“We haven’t discussed that and I don’t know what precedent there is for that. At the end of the day, what do we have? We have a property owner making a decision that the current business model is not sustainable. And what have we brought in? We’ve brought in a project that has less traffic, no variances. It increases the most popular uses, the food, and is a really beautiful building.”
In an added bit of absurdity, commissioners acknowledged that the property owners have a right to redevelop the property (at least they got that part right) but still held on to the notion that the tenants somehow come before that right. In an email to the Daily Pilot, Mr Freeman wrote that it seemed that the property owners were being
“Effectively punished for doing the right thing. Rather than kick out the tenants immediately and go to the city with a plan to redevelop empty buildings, they chose to give years of notice and promise to pay in the event of early terminations. The commissioners said they loved the project except they couldn’t support it owing to the tenants’ opposition, which commissioners took as a measure of the owners’ failure to do what they should have done to ‘work things out,’ I’ve rarely seen anything like it.”
Stuck in the Mud: As expected the Fed didn’t raise rates at their June meeting. In addition, Janet Yellen acknowledged that the forces holding rates down may be around for a long time, causing the Fed to rethink the anticipated pace of future increases. The 10-Year US Treasury Bond is now at it’s lowest yield since 2012. See Also: The German 10-Year bond yield dipped into negative territory for the first time on record this week which begs the question: is German government debt riding a bubble?
Black Box: China’s 134 city commercial banks which hold 15% of the nation’s commercial banking assets are piling into opaque investment products as bad loans are increasing. This financial engineering could lead to catastrophe if credit quality continues to decline.
End Around: The California Environmental Quality Act or CEQA has long been utilized as a weapon against new development by NIMBY’s, environmentalists and extortionist attorneys. But developers are fighting back. Their newest weapon? The ballot box.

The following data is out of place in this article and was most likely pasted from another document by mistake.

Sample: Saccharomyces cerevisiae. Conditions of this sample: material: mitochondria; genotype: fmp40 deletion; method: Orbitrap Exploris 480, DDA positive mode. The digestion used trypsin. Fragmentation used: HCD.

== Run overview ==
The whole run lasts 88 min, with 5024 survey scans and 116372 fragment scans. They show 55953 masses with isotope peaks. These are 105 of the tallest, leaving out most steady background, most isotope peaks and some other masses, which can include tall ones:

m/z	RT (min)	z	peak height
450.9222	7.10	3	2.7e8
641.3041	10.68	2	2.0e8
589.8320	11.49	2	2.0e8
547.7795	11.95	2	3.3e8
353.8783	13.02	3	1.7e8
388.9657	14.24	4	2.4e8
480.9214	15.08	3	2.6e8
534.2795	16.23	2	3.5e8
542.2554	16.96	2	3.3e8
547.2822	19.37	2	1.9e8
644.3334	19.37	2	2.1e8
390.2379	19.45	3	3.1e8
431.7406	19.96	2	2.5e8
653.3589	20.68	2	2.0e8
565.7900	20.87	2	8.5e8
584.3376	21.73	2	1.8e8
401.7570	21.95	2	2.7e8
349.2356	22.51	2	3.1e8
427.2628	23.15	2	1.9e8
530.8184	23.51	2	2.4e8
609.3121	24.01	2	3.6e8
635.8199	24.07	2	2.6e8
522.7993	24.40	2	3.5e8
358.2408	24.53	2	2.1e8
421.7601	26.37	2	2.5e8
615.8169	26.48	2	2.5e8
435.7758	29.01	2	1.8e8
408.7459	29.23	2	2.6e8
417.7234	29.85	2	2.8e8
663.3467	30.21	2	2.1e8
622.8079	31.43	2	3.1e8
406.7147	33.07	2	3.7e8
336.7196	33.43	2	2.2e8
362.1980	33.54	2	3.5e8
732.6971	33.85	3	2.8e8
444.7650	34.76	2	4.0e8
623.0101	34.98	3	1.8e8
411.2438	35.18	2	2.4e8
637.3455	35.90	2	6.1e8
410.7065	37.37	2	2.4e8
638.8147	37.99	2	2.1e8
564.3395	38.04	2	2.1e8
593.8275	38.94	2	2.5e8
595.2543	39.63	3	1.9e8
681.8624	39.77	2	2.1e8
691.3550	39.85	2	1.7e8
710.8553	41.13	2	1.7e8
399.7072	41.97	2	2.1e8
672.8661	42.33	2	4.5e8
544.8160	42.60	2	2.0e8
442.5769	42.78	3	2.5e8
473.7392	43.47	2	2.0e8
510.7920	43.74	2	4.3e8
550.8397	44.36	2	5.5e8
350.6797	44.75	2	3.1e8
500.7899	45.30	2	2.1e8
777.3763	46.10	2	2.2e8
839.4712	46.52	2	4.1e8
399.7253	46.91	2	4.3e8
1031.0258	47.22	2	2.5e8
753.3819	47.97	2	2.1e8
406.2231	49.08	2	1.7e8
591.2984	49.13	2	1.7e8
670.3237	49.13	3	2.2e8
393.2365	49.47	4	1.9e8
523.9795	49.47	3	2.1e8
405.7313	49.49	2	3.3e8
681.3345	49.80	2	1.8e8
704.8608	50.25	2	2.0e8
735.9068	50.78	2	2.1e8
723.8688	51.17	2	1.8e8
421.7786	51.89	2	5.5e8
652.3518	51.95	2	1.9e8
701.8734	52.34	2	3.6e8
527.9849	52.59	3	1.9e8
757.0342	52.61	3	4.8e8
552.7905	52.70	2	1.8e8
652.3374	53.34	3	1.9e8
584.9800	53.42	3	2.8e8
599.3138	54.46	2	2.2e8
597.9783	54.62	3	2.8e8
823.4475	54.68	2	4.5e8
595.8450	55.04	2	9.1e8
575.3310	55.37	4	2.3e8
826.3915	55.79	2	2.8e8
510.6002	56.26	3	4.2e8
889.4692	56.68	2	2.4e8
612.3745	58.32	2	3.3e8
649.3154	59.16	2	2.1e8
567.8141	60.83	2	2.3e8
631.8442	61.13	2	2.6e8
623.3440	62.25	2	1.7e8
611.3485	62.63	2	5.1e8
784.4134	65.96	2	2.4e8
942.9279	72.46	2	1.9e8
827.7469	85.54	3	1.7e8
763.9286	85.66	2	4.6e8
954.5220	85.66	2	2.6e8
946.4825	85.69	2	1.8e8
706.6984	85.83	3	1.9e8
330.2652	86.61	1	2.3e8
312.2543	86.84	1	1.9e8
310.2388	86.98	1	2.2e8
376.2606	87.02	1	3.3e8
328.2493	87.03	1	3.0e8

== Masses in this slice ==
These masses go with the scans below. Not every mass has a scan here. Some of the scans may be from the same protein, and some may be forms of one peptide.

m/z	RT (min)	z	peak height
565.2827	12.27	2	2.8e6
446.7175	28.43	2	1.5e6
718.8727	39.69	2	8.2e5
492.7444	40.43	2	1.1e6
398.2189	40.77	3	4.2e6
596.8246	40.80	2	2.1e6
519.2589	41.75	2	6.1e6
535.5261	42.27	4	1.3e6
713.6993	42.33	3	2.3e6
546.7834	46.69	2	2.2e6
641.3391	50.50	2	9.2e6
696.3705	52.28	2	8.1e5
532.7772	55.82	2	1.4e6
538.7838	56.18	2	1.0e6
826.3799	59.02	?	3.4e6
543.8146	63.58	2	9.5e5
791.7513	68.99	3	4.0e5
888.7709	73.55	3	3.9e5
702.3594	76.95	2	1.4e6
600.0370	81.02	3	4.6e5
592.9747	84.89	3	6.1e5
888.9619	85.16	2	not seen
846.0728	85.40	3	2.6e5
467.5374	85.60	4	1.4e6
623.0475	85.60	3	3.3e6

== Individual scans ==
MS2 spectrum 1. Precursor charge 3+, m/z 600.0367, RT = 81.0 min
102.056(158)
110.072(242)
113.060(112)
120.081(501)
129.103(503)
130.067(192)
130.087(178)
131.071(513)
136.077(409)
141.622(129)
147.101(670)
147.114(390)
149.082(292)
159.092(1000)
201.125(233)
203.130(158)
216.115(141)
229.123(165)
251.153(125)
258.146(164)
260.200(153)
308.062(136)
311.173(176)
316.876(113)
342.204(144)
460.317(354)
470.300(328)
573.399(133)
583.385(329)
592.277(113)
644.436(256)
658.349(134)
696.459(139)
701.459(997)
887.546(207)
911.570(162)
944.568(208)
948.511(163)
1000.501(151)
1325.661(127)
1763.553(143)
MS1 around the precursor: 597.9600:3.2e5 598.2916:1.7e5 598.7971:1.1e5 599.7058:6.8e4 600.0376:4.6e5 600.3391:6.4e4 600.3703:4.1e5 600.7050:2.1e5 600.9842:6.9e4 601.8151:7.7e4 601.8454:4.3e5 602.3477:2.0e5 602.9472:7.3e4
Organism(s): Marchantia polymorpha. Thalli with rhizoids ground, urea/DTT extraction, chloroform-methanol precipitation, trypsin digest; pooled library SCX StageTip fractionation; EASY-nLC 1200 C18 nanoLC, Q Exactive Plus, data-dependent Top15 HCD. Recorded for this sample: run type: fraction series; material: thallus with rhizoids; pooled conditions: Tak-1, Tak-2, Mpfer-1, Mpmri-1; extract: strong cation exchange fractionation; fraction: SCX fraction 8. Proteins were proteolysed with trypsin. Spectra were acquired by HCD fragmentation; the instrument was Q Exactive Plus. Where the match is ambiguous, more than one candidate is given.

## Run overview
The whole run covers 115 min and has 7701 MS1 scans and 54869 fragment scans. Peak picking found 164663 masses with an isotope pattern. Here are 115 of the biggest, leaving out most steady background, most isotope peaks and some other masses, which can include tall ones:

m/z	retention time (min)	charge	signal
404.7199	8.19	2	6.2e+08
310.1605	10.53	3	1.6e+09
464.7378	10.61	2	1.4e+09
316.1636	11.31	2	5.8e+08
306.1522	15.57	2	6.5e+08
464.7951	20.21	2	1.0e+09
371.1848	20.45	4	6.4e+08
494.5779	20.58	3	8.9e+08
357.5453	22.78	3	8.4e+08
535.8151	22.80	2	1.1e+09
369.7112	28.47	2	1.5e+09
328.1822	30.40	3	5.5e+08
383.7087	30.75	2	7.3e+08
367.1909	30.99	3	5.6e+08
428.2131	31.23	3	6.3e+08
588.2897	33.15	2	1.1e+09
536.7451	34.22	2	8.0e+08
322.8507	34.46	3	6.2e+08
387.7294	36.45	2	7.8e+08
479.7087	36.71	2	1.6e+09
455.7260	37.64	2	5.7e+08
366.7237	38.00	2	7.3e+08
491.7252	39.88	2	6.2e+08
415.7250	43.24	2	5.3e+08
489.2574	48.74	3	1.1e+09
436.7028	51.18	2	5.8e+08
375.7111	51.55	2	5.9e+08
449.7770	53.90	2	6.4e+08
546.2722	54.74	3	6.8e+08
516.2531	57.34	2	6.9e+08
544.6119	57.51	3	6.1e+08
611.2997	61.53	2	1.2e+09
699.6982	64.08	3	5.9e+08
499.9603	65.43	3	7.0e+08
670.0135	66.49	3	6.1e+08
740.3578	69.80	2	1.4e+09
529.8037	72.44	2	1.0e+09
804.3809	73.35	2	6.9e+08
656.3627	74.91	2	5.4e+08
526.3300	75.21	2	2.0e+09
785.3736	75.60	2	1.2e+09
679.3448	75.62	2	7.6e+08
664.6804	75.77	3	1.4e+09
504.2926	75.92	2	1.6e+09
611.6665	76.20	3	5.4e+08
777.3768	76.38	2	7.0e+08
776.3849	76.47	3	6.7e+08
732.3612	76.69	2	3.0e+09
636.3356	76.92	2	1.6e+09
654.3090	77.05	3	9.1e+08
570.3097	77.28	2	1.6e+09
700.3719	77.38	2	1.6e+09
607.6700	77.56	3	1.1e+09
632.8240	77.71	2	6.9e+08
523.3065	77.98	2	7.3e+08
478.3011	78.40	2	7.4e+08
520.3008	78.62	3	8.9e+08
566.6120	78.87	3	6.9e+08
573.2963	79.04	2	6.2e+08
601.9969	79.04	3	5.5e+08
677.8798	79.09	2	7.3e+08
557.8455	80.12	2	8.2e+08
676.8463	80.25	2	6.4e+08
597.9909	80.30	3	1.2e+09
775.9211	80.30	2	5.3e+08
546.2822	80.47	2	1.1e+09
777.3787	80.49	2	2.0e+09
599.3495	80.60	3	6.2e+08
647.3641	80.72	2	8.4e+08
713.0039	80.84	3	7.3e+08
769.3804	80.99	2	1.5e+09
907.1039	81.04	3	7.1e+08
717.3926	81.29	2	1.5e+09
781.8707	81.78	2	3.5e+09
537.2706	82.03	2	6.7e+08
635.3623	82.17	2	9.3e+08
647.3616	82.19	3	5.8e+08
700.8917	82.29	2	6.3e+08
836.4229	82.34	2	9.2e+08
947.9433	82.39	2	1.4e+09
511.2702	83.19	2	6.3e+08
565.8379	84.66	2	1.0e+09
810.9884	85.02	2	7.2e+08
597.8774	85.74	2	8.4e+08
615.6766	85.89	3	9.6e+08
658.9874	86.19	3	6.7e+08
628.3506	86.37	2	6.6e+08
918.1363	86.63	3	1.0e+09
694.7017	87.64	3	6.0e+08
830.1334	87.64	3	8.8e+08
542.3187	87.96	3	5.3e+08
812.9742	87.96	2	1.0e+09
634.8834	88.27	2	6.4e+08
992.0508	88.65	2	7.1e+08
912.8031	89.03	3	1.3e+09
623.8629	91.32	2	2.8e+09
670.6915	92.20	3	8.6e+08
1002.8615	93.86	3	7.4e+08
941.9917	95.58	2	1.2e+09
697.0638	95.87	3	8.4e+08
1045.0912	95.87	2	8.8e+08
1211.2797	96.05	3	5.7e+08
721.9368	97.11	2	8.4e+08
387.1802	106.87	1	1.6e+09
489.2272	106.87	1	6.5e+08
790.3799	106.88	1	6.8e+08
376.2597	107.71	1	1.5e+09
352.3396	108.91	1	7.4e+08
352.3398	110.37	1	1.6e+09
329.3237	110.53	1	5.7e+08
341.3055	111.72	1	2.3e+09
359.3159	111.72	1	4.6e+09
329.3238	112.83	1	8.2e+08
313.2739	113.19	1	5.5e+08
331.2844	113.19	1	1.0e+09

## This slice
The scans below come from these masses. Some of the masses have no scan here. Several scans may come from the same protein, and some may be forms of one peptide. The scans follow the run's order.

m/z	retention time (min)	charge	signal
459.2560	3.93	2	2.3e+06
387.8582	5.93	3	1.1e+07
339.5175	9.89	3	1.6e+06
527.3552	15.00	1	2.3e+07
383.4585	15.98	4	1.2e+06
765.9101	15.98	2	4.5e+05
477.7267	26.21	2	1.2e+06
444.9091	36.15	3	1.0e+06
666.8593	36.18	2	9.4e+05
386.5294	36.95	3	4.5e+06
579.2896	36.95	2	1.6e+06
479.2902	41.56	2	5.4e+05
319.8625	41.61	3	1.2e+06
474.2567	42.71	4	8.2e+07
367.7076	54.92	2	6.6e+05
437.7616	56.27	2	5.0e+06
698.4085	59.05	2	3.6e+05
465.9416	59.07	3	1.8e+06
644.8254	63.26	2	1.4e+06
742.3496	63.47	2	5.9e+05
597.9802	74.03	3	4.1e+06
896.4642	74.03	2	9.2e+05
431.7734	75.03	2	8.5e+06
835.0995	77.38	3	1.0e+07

Nowhere Near the Top: Real estate licensees boomed back in the bubble days. As Calculated Risk shows, despite increasing prices, they are still way down (31.9% for agents and 11.8% for brokers) from the highs.
On the Ledge? Luxury urban housing is one segment of the market that has performed quite well in this cycle. According to Chapman University Economist Joel Kotkin, it was largely built on a myth: that wealthy retired Baby Boomers were going to move to urban markets in droves. In reality, there has been more migration by Boomers to the suburbs than there has to the city even as the luxury urban pipeline continues to expand. The buyers (and renters) of the luxury urban units are often wealthy foreign nationals, a source of demand that can change based on several factors including capital controls and currency fluctuation versus the dollar. Foreign demand is waning and Kotkin believes that the luxury urban market will soon be on the ropes. Contra: How an influx of younger, wealthier residents has transformed US cities.
Linked Up: Microsoft bought Linkedin for over $26 billion this week in a transaction that may have been more driven by Linkedin’s reliance on stock-based compensation of the than many realizee. See Also: Why is Microsoft borrowing money to purchase Linkedin when it has $100 billion of cash on it’s balance sheet? Taxes.
Shake Down Street Vendors: Street vending in NY was once a path to a better life for many immigrant entrepreneurs. However, the black market for cart permits, spurred on by city over-regulation and limits to the number of permits issued can cost a vendor tens of thousands of dollars a year often traps would be entrepreneurs in a spiral of low wages that’s virtually impossible to escape.
Chart of the Day
He Who Smelt it Dealt It: A smelly fart in a Key West bar led to a brawl, because Florida. See Also: A Florida man’s flatulence in bed resulted in a can of pepper spray being discharged and the arrest of his wife.
Fairy Tale Romance: Meet the pig and kangaroo who have been carrying on an illicit affair on an Australian farm for more than a year. I honestly can’t do this justice with words so I’m going to post a couple of pictures.
FAIL: A few years ago, villagers in Xianfeng, China brought in 73 of macaque monkeys to live there in order to increase tourism. It didn’t work but the monkeys don’t seem to care. Their numbers have multiplied to 600 and they have now overwhelmed the village, damaging crops and biting tourists.
That’s One Way to Deal with It: A New Mexico man set fire to his apartment to avoid escape his neighbors’ loud sex.